Pineapple Upside-Down Cake is a classic, but still a favourite, at the tea table or for dessert. This easy version is good for beginner bakers of all ages.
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Pineapple Upside-Down Cake is one of the first puddings I made at school and this version is based on that traditional recipe, with the addition of a little orange flavour. Unlike most current recipes the topping is just brown sugar and pineapple juice, rather than adding butter, so it’s not as heavy as it looks, or sounds. Serve with cream or custard. We love it with cream (of course!)
What is an Upside-Down Cake?
Upside-down cakes are cooked with the topping at the bottom of the baking tin so you turn them out and serve them upside-down to get the effect. This makes the topping moist and soft rather than drier and crispier – like a crumble.
How Many Pineapple Rings Do You Need?
Basically, you need a 400g tin. If you buy regular pineapple rings you will have about 8 rings. Five fit around the baking tin, but you could try stacking them down the sides to use more. If you buy mini pineapple rings you will fit six around the base with one in the centre. Again, you could put the extra halves around the sides.
Pineapple in Juice or Syrup?
I always prefer tinned fruit in juice (even though it’s often apple juice), because I try to avoid excess sugar. I think the fruit tastes better too. If you can only get fruit in syrup, drain it off and mix the sugar for the topping with some orange juice.
Is it a Pudding or a Cake?
A good question. Either or both is the answer. Mostly I’d serve this as dessert, but we do eat up the leftovers at any time of day. So I call it a cake and eat it as pudding.
IF YOU LIKE THIS..
Why don’t you try:
- Pear and Almond Cake
- Apple Sponge Cake
- Brioche Bread & Butter Pudding
- Blackberry and Apple Crumble
- Strawberry and Rhubarb Crumble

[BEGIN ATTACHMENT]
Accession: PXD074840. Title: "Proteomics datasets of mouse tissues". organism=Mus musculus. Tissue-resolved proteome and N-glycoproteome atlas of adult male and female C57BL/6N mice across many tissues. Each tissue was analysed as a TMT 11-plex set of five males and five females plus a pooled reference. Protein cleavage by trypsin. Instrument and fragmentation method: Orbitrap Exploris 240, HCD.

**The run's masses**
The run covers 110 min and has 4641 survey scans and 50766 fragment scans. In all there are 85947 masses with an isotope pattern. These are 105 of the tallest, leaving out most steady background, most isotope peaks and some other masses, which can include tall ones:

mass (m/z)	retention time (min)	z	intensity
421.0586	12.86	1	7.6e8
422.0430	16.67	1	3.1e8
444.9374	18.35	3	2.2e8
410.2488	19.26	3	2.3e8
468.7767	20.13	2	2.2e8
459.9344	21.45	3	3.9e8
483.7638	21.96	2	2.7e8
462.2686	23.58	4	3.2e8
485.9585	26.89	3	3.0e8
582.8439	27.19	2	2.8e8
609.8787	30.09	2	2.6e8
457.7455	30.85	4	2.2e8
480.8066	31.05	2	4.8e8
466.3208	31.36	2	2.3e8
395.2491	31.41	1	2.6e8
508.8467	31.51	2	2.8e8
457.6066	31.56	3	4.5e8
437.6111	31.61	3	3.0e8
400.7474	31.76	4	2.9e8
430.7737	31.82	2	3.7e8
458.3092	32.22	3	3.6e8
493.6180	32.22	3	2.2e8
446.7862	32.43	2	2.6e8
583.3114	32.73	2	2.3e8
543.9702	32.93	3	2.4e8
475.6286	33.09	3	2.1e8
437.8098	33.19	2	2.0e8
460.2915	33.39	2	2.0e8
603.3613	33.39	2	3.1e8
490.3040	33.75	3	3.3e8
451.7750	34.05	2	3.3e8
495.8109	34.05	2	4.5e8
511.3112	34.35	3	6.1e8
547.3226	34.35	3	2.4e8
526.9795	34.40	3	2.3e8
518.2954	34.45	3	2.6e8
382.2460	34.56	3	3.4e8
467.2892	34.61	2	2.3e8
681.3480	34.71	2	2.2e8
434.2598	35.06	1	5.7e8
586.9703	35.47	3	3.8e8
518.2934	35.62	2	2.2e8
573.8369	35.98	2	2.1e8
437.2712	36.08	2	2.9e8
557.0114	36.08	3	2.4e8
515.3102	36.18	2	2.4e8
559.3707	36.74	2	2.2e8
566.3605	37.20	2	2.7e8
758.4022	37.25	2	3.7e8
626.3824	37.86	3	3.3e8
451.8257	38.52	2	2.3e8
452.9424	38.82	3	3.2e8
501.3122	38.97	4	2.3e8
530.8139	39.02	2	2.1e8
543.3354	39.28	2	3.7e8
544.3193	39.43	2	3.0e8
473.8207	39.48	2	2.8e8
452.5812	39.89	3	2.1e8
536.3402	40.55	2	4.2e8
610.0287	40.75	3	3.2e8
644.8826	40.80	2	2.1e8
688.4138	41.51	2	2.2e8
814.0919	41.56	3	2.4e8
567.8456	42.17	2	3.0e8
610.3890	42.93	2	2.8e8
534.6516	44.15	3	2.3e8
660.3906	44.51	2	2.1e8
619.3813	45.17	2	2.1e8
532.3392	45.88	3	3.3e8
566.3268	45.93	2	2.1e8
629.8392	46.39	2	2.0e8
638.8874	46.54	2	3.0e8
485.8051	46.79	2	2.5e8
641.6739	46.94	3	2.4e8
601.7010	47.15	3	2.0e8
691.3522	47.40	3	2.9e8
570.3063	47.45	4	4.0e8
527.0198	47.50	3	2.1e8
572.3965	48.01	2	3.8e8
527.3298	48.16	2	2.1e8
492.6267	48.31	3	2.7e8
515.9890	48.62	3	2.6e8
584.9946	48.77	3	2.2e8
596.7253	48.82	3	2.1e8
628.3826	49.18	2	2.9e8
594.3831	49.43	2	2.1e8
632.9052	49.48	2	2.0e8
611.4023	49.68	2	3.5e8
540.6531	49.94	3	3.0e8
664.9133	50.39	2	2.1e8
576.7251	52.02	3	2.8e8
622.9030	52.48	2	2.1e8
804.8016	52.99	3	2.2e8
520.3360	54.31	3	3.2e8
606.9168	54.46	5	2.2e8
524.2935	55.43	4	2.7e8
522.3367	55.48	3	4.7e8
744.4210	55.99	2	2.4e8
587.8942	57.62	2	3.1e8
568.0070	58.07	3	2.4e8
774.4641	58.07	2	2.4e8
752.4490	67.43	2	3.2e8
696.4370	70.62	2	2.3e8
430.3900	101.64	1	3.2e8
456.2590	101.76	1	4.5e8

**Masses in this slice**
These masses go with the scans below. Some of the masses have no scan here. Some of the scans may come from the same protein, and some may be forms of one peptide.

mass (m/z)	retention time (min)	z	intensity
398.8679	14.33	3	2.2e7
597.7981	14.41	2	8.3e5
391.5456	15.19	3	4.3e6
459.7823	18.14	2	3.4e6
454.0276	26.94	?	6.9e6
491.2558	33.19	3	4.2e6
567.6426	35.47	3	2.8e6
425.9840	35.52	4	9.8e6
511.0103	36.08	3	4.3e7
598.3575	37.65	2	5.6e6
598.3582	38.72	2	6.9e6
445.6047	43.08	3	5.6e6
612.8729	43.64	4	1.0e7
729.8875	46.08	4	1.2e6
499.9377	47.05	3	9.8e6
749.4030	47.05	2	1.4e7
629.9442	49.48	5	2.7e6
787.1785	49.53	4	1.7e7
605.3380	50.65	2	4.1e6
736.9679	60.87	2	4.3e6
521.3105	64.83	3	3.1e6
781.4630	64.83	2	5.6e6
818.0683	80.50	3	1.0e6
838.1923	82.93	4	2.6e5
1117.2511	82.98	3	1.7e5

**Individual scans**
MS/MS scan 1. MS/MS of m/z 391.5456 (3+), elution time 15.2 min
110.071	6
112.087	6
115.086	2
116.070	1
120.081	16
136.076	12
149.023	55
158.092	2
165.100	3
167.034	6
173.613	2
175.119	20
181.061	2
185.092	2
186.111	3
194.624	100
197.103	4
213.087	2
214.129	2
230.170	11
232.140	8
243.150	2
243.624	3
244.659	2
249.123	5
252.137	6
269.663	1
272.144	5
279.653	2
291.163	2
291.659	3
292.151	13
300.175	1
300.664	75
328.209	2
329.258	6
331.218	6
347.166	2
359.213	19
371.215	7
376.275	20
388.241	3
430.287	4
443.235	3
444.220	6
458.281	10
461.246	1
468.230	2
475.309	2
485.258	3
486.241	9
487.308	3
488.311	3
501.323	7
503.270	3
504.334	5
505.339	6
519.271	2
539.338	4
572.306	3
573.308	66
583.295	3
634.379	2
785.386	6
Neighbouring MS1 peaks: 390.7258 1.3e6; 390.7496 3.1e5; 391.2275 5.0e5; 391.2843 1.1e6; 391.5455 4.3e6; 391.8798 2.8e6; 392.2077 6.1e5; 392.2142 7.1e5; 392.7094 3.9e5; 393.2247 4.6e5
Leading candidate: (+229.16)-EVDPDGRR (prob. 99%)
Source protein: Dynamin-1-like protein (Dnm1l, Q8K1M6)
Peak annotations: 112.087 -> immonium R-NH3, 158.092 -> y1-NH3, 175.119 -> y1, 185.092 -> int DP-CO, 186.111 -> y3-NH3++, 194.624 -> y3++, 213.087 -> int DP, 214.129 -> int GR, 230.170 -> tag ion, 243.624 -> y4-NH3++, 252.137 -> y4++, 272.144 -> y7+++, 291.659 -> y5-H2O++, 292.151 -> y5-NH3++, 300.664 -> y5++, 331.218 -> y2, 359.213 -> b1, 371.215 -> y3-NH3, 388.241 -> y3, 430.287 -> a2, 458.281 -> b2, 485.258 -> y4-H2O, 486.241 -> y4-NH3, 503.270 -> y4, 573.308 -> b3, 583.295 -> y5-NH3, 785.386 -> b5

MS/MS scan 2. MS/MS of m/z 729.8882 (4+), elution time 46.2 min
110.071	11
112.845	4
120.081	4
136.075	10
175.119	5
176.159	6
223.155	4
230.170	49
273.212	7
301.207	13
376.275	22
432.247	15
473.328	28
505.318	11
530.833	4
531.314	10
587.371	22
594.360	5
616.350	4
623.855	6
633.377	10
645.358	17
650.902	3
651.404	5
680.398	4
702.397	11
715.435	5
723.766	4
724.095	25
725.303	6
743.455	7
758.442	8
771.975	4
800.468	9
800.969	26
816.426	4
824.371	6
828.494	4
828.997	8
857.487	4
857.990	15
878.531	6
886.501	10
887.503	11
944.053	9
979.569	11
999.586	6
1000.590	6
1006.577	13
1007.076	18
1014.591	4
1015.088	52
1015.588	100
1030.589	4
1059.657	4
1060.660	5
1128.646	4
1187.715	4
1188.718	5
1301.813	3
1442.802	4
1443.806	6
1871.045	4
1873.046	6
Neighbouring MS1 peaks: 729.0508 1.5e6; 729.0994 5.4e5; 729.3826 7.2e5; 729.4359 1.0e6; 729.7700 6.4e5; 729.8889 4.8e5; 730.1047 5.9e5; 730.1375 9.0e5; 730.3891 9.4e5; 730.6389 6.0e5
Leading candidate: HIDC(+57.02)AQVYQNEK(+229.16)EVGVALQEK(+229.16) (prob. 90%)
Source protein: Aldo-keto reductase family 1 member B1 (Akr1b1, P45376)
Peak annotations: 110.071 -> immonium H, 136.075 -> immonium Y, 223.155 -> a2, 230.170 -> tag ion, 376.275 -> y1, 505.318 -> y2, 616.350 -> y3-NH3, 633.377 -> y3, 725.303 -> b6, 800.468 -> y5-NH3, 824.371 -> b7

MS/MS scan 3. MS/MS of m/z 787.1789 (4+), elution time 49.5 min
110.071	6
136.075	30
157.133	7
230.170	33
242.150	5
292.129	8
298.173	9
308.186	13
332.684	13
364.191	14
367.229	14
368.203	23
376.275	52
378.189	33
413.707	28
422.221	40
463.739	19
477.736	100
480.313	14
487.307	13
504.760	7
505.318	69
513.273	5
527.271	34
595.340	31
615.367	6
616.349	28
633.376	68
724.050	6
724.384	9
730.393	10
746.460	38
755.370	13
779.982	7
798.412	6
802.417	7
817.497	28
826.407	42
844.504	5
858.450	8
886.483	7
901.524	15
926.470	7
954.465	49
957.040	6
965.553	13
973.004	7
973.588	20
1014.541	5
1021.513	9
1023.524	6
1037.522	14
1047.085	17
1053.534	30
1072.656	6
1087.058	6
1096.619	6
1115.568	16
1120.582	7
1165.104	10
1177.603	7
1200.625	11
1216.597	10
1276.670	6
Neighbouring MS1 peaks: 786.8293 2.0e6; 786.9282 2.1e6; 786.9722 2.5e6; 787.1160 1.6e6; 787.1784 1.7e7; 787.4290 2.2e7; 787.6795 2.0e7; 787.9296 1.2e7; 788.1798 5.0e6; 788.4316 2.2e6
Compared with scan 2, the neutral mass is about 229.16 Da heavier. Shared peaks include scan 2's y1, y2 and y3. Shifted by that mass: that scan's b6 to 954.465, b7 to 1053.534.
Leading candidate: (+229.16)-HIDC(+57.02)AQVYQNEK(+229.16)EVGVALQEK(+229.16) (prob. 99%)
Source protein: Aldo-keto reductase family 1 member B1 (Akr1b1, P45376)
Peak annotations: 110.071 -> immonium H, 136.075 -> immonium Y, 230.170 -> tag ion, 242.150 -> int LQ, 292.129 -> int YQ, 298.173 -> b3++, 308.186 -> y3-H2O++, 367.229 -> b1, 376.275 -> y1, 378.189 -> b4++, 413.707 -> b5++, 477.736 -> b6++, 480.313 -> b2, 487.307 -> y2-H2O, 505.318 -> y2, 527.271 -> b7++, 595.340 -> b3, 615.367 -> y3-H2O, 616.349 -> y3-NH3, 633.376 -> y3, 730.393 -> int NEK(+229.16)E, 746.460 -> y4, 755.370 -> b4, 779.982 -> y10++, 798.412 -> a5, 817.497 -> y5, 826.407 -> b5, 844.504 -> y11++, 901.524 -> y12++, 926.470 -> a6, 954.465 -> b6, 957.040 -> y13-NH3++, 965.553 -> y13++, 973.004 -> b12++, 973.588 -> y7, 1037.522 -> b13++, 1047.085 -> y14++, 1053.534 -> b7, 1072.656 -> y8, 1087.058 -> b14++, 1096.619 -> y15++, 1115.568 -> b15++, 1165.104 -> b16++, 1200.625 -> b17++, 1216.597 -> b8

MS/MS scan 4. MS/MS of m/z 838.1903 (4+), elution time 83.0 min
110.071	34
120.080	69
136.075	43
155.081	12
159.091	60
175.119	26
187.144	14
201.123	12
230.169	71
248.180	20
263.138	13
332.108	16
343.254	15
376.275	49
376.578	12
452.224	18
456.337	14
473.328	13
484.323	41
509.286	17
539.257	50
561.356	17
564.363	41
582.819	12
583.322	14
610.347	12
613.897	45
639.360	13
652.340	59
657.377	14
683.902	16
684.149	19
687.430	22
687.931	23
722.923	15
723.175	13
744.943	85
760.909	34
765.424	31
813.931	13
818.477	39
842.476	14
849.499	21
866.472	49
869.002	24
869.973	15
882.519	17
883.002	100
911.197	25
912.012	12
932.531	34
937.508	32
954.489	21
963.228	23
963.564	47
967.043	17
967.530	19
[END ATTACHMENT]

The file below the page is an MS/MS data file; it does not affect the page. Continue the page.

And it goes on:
Pineapple Upside-Down Cake is great, hot or cold, for pudding or teatime.
For the topping:
- 400g tin pineapple rings in juice
- 100g soft dark brown sugar
- 5–7 glacé cherries
For the cake:
- 125g butter at room temperature
- 125g caster sugar
- 2 large eggs
- 150g self-raising flour
- 1 teaspoon (5ml) baking powder
- Pinch of salt
- 1 teaspoon orange extract or zest from 1 orange
- Set the oven to 160°C fan, gas mark 4
- Grease the tin with butter
- Drain the pineapple, reserving the juice
- Mix 1 tablespoon (15ml) juice with the brown sugar and spread over the base of the tin
- Arrange the pineapple rings and cherries on top of the sugar mix
For the cake:
- Put the remaining ingredients into a processor or mixer and beat thoroughly, scraping down at least once during the process
- Butter, caster sugar, eggs, flour, baking powder, salt, orange extract or zest
- Spoon the mixture carefully over the pineapple rings and smooth over, levelling the top
- Cook for 40-45 minutes until the cake surface springs back when you touch it lightly with your fingertip
- If your baking tin has a loose bottom, you may need to put it on a baking sheet to avoid leakage onto the oven floor
- Cool in the tin for at least 10 minutes
- Turn out and serve with custard or cream
- 20cm cake tin – 4-5cm deep
- Baking sheet
- Category: Dessert
- Method: Bake
- Cuisine: British
Keywords: easy, beginner baker, teatime, pudding